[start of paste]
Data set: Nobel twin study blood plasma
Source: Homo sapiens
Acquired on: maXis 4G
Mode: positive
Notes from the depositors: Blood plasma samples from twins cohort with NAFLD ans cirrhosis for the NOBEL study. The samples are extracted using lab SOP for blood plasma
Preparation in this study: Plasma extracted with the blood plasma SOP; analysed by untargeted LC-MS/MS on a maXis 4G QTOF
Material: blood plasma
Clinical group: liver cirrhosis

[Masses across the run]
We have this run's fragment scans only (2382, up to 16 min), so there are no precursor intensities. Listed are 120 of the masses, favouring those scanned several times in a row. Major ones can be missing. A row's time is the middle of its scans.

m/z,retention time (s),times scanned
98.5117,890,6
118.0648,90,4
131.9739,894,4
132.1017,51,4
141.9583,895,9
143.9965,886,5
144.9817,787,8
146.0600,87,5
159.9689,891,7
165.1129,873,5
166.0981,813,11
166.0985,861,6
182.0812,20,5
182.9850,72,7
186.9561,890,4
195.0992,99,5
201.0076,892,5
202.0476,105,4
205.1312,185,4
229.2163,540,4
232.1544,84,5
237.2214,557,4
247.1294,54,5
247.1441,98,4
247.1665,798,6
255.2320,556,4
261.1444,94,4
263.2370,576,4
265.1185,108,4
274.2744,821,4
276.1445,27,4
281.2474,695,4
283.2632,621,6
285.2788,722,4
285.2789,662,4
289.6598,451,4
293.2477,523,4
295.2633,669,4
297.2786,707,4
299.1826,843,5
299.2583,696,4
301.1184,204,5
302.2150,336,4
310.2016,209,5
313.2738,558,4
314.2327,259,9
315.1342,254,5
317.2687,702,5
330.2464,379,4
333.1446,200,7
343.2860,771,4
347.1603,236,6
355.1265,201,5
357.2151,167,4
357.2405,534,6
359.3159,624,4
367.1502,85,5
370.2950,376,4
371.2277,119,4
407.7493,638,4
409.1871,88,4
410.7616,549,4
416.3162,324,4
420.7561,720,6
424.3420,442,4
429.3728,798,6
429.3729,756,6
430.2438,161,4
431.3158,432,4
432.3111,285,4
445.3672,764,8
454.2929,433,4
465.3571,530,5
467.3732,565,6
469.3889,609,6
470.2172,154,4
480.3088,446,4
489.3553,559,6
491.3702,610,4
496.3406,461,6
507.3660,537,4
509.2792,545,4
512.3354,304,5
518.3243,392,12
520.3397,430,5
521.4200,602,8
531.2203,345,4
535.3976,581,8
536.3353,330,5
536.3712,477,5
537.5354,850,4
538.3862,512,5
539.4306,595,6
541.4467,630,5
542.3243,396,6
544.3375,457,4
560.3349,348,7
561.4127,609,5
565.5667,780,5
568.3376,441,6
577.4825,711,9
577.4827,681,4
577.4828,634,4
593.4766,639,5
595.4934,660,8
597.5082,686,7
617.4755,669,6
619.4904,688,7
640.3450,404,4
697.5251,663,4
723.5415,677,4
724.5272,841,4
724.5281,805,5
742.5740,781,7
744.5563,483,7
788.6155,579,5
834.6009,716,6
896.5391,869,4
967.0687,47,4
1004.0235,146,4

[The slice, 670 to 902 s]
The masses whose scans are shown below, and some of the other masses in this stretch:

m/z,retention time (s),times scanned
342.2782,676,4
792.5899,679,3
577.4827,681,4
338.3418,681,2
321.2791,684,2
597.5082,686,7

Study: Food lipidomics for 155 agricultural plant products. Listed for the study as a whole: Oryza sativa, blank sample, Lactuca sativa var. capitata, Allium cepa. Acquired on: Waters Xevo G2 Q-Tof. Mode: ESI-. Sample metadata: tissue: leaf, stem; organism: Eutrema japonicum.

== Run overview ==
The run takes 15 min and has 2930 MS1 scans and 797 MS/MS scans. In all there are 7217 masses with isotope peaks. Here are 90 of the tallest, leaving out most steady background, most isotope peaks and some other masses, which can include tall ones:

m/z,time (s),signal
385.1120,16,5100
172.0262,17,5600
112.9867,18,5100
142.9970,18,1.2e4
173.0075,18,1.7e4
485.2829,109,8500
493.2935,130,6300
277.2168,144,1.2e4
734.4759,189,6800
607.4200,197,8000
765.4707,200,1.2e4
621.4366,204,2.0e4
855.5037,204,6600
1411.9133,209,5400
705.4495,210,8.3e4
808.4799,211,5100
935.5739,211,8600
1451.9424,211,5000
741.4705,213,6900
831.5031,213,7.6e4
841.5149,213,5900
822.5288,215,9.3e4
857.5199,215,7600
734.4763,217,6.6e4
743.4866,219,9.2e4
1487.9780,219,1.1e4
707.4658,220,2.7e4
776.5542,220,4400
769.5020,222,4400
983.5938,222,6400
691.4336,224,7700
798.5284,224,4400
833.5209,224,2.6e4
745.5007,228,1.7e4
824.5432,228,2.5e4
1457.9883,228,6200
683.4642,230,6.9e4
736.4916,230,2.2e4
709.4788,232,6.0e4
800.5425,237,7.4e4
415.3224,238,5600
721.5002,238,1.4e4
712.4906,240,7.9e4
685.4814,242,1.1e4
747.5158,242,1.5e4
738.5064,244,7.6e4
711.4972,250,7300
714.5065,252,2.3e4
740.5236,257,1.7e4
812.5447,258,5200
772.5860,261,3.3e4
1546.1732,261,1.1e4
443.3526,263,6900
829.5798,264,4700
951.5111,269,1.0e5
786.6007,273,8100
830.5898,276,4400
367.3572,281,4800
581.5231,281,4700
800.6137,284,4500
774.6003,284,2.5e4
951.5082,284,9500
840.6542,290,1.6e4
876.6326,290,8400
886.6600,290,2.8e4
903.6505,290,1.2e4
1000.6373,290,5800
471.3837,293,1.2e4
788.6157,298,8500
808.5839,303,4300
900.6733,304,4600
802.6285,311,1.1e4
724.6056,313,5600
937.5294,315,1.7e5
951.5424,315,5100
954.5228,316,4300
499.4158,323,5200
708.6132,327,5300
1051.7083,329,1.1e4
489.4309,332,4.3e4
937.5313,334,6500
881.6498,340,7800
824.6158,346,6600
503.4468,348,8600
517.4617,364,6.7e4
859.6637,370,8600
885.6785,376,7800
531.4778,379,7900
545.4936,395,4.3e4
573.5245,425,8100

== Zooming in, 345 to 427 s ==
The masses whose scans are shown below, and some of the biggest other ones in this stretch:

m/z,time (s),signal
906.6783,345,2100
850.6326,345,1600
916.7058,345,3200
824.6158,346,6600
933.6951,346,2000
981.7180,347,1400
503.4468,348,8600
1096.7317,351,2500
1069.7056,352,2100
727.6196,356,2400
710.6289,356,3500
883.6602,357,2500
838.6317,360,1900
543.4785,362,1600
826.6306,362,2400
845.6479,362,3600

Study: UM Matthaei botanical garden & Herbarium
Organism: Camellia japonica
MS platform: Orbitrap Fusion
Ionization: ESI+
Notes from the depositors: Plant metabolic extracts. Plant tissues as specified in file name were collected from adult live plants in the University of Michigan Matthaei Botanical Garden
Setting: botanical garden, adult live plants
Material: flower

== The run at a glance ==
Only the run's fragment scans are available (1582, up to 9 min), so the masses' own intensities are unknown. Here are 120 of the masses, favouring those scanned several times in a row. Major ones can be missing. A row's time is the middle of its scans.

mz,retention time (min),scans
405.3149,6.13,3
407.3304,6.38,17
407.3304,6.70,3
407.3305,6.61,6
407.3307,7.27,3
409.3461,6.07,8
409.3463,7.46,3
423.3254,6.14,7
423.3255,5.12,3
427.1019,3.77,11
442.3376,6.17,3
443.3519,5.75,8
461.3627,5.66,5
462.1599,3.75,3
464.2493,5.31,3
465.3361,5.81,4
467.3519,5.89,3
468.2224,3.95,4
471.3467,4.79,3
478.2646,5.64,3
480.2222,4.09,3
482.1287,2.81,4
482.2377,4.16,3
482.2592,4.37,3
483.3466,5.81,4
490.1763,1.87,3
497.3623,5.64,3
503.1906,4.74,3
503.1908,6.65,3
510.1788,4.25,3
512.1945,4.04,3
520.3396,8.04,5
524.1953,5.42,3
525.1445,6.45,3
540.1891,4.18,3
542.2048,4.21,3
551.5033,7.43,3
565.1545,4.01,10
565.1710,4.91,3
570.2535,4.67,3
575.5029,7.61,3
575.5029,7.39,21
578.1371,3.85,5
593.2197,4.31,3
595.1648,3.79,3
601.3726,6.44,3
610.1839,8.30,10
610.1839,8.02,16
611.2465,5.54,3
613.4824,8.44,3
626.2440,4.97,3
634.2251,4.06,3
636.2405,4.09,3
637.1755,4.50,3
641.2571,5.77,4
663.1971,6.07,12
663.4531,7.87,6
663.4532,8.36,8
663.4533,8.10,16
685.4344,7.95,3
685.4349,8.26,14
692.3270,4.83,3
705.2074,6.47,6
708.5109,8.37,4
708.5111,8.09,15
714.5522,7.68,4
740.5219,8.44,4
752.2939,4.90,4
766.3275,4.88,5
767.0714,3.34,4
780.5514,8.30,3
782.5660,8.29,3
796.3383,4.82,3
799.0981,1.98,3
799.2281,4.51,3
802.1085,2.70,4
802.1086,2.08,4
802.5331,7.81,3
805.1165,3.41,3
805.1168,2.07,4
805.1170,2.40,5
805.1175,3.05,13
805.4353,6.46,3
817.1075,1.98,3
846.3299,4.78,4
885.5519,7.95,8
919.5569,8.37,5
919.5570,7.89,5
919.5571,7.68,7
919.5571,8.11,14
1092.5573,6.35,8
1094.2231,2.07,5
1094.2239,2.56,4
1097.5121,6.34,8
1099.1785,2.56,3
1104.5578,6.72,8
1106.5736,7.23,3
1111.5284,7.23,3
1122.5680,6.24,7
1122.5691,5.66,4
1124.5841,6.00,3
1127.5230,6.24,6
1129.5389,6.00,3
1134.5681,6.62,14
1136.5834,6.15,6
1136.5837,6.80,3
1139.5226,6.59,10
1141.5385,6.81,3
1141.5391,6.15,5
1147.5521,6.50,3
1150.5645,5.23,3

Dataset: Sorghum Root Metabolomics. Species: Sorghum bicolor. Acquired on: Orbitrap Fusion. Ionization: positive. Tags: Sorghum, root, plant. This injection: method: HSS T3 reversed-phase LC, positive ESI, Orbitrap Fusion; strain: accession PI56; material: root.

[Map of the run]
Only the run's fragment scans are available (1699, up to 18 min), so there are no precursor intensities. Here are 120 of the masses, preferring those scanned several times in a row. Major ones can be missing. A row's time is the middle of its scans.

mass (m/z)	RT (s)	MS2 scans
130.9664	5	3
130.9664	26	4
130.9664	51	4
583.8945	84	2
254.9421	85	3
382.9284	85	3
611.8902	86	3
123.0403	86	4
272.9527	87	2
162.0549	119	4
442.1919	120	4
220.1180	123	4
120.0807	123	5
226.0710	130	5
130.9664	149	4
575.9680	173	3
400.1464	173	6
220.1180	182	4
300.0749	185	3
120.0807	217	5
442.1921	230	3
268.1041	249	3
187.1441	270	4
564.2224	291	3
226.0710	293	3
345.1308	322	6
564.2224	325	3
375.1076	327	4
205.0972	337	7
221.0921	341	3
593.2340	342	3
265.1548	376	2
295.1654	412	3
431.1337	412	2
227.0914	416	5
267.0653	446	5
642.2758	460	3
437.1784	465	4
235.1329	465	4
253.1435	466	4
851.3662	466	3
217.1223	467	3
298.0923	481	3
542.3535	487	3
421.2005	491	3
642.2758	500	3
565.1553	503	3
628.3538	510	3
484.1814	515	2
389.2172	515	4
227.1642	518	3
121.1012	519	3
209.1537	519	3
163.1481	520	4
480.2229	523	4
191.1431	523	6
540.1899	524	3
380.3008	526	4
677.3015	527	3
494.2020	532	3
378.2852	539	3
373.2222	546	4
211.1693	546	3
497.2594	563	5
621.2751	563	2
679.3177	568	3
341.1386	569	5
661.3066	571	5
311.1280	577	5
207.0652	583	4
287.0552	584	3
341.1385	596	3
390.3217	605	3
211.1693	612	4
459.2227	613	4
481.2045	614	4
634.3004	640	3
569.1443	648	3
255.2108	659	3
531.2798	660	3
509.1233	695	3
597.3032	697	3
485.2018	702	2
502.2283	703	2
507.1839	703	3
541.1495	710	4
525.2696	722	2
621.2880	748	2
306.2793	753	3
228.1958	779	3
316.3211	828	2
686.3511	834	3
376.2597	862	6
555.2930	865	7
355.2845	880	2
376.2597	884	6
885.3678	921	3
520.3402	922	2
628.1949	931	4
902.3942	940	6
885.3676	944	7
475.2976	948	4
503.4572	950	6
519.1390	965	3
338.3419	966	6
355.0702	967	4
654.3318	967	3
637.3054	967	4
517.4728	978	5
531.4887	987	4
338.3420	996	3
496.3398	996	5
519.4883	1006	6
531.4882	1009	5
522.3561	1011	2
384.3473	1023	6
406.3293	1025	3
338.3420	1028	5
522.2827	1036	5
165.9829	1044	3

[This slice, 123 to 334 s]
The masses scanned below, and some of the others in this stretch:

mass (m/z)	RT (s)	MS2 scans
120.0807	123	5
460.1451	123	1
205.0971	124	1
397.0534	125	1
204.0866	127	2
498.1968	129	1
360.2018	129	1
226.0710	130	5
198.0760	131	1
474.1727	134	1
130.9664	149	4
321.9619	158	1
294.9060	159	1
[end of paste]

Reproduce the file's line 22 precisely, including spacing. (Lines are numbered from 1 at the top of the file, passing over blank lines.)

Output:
166.0981,813,11